Monday, July 18, 2022

The Importance of Family History in Health Promotion



       Recently, I was talking to the child of one of my father's cousins who is about my age. It was interesting to see that we shared many things. She is intolerant to milk and shares a couple of the medical diagnoses that I do. On further discussion, I discovered that our grandparents and their children are remarkably consistent in the same medical issues with which my own family has coped. For the most part, many of them live into their nineties. This is interesting because it gives any physician who is following any of us a wealth of information. Since there are a number of physicians in the family dating back all the way to the Civil War, the family has been pretty good about conveying not only the medical histories, but the eventual causes of death throughout the family. Interestingly, very few physicians really ask about family medical history, and then they are often quick to dismiss it.  Although it is true that an individual may develop an illness that has not before been seen in that family group, much of the time, the family history does give important clues to the issues that may befall individuals in the present day.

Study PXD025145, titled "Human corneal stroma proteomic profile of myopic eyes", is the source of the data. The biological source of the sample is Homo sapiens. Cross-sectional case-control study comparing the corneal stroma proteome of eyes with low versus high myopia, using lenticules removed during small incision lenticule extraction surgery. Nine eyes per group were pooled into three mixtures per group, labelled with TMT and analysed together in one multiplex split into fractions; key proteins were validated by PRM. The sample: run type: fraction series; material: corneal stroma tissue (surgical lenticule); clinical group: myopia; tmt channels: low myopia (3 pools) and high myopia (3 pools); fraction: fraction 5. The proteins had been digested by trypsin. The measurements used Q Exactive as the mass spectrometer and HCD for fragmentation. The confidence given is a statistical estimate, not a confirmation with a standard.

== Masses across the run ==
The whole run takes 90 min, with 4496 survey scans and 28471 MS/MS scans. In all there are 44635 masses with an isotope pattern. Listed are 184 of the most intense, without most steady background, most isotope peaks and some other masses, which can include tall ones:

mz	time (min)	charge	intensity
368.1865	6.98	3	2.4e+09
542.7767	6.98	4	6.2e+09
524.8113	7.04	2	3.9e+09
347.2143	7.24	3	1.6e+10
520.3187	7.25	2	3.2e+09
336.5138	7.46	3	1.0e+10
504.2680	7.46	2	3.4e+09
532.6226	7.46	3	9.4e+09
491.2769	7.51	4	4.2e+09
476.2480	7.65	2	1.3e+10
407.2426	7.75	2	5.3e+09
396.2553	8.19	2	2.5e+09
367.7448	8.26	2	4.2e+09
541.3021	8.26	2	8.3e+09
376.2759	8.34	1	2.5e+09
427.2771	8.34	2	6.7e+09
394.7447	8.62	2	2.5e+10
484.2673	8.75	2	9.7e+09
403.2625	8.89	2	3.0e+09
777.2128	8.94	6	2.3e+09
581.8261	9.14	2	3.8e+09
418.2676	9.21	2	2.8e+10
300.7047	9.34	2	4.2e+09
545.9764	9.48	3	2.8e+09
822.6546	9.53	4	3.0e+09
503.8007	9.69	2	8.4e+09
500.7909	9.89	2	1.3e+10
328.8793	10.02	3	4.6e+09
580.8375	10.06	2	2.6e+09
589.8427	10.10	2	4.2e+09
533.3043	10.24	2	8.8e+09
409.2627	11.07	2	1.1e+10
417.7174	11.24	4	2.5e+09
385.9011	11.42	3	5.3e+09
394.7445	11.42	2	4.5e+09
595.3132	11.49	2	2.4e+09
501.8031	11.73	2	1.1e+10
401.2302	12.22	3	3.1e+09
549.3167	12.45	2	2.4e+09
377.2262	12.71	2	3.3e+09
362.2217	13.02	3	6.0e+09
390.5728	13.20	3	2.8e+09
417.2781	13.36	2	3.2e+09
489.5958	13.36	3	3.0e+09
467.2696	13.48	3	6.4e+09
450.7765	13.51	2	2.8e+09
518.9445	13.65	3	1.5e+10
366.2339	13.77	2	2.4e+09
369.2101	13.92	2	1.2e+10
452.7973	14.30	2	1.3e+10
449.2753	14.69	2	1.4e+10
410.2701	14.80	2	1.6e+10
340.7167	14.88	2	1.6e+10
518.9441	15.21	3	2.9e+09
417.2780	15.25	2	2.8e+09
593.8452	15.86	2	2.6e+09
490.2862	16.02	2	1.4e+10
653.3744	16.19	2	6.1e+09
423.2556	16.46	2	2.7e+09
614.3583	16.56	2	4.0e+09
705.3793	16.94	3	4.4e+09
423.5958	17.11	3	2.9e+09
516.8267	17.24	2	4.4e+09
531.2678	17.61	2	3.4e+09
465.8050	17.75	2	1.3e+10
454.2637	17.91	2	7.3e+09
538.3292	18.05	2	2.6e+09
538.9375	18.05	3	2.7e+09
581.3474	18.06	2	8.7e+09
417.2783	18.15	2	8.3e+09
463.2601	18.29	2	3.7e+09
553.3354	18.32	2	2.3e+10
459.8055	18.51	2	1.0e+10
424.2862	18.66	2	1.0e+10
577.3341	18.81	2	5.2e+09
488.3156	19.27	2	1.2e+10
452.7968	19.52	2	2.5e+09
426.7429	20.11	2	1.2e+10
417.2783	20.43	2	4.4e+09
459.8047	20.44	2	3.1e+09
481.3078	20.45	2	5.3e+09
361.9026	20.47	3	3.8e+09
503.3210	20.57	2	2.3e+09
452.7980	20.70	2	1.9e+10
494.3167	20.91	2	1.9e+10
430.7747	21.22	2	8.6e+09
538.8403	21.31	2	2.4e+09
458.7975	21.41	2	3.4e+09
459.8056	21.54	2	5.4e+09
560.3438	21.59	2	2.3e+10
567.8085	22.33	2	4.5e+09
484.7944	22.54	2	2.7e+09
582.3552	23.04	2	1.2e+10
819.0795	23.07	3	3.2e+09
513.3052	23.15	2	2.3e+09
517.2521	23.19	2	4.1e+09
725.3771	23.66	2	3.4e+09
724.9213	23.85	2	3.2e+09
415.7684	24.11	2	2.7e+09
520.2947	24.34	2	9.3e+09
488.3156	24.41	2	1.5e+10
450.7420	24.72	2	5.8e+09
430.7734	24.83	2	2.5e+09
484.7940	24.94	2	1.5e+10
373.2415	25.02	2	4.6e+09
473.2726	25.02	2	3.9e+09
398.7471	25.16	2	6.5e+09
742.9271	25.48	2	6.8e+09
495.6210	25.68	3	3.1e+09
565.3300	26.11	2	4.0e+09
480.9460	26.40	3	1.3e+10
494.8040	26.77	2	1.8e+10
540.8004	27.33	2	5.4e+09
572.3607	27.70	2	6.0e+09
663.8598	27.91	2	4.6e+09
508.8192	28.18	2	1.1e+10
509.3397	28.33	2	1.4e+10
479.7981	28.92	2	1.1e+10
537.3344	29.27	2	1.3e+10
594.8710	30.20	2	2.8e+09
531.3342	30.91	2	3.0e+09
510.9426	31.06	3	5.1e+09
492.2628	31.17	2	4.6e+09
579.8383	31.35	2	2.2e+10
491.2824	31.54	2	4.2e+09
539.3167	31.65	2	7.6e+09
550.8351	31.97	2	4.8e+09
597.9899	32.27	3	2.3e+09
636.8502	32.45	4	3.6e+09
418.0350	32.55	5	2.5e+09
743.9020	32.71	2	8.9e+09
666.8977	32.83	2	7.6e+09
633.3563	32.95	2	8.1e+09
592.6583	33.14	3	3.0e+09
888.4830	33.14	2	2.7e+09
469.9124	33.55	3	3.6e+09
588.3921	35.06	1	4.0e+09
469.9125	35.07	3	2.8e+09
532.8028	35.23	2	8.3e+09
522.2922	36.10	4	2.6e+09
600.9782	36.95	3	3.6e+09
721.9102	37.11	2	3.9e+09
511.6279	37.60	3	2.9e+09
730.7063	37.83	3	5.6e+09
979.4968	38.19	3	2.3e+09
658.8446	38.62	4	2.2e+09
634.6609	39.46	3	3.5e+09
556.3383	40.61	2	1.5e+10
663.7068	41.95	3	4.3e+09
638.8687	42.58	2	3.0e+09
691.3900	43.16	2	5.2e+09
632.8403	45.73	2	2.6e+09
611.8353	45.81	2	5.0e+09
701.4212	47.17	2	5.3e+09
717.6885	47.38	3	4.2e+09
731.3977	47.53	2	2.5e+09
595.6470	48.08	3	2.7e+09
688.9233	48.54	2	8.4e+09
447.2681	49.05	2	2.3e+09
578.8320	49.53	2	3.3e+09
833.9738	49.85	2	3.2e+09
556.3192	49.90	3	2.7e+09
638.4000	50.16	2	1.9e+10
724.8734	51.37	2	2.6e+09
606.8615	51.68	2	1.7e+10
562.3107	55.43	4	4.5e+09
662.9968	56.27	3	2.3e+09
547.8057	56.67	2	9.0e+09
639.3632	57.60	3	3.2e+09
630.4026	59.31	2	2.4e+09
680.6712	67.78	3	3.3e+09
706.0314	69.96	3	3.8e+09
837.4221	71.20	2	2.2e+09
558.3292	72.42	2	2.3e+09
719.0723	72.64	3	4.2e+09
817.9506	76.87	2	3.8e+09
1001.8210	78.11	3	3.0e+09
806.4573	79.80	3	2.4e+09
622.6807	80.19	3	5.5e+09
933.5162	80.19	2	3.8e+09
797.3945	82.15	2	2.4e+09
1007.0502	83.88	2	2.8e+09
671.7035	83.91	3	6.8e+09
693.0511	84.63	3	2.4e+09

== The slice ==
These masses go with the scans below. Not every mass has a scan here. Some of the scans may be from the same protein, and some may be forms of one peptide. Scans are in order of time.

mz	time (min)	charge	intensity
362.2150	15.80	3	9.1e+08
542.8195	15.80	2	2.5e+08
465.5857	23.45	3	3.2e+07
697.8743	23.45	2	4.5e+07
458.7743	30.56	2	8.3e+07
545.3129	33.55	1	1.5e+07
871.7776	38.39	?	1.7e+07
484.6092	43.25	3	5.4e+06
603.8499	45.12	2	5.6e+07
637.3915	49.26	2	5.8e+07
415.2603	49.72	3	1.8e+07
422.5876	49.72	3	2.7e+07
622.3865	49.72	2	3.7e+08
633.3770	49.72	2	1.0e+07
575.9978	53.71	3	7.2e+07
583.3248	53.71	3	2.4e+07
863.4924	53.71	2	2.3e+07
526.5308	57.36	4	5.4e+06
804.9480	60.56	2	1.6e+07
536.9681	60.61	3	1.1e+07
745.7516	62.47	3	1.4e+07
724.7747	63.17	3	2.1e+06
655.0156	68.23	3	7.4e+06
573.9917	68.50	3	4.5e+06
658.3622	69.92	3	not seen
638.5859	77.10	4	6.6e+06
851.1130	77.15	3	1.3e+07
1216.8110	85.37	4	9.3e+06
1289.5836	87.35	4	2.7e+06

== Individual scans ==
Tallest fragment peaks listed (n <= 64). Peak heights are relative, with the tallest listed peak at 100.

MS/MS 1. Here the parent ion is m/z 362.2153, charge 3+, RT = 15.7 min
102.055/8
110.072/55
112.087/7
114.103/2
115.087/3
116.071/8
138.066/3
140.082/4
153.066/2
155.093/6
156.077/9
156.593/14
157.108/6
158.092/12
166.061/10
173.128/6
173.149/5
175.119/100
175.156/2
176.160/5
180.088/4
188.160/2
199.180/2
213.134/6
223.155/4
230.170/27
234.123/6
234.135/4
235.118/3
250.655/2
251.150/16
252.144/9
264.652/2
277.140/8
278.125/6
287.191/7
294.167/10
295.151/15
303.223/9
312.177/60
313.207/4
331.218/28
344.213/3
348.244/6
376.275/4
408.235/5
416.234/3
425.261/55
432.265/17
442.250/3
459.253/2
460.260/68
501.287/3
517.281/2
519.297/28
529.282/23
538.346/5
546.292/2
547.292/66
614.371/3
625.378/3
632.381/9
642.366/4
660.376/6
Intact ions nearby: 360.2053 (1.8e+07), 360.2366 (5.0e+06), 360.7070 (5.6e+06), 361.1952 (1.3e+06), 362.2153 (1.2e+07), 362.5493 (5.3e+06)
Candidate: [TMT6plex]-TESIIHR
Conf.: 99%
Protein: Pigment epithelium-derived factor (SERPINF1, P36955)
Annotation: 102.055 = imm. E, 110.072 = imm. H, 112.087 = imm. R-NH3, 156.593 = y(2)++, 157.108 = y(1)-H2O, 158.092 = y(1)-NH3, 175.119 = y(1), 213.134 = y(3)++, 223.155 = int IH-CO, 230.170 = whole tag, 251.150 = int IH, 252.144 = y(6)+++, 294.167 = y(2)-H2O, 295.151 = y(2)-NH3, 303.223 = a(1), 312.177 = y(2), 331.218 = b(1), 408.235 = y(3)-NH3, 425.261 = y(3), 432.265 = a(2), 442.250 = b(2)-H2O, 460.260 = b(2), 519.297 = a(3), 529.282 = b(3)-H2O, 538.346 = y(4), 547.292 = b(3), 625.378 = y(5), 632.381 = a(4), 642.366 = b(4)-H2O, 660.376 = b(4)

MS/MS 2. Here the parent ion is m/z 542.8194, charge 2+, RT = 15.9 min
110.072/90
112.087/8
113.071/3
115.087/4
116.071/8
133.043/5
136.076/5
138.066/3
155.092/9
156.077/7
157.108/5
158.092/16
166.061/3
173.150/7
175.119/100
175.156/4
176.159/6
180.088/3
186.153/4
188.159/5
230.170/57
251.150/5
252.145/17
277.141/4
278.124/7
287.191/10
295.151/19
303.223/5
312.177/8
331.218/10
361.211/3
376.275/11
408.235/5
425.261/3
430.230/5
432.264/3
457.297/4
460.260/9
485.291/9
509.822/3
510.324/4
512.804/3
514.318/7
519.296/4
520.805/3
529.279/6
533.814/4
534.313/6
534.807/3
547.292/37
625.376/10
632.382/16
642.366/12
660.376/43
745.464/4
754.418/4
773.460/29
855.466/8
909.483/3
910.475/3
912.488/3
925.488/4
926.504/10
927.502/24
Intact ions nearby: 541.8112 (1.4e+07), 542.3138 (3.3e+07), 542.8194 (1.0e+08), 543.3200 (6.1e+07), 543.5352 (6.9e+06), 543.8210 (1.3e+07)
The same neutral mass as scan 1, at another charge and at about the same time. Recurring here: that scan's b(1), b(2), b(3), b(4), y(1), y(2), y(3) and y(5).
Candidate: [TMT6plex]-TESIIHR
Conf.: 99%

Case in point, my own physicians have been especially obsessed with colonoscopies and mammograms looking for cancer, when no one in either branch of our family has ever had cancer.  However, we have a compelling history for persistent arrhythmia, even in the young, which caused the death of even the young, including my beloved youngest son at 12.   We also have a compelling history for persistent low Vitamin D.  It's taken many years for an endocrinologist to say that she believes that our family has a Vitamin D utilization disorder and that is why that regardless of supplementation, we still come up low, and require prescription doses of the vitamin along with regular surveillance via labwork.

                This is important because too many times our busy physicians play the odds. They expect us, as Americans, to die of coronary artery disease, cancer, or Type II diabetes.  Some of them are singularly focused on this triad.  Sadly, if you have something else, you may well die before it is detected.

                 This is a call to get your family medical history from the relatives you believe will be the best historians. Write this down and relate it to your physicians. If your physician brushes you off, then find another.  This is also true of mental health issues. The brain's difficulty in balancing dopamine, norepinephrine, GABA, etc. may well be hereditary, and under present technology is diagnosable and treatable.

                  The singular obsession with the big three, to the exclusion of the things that actually impact my own family, almost cost me my life.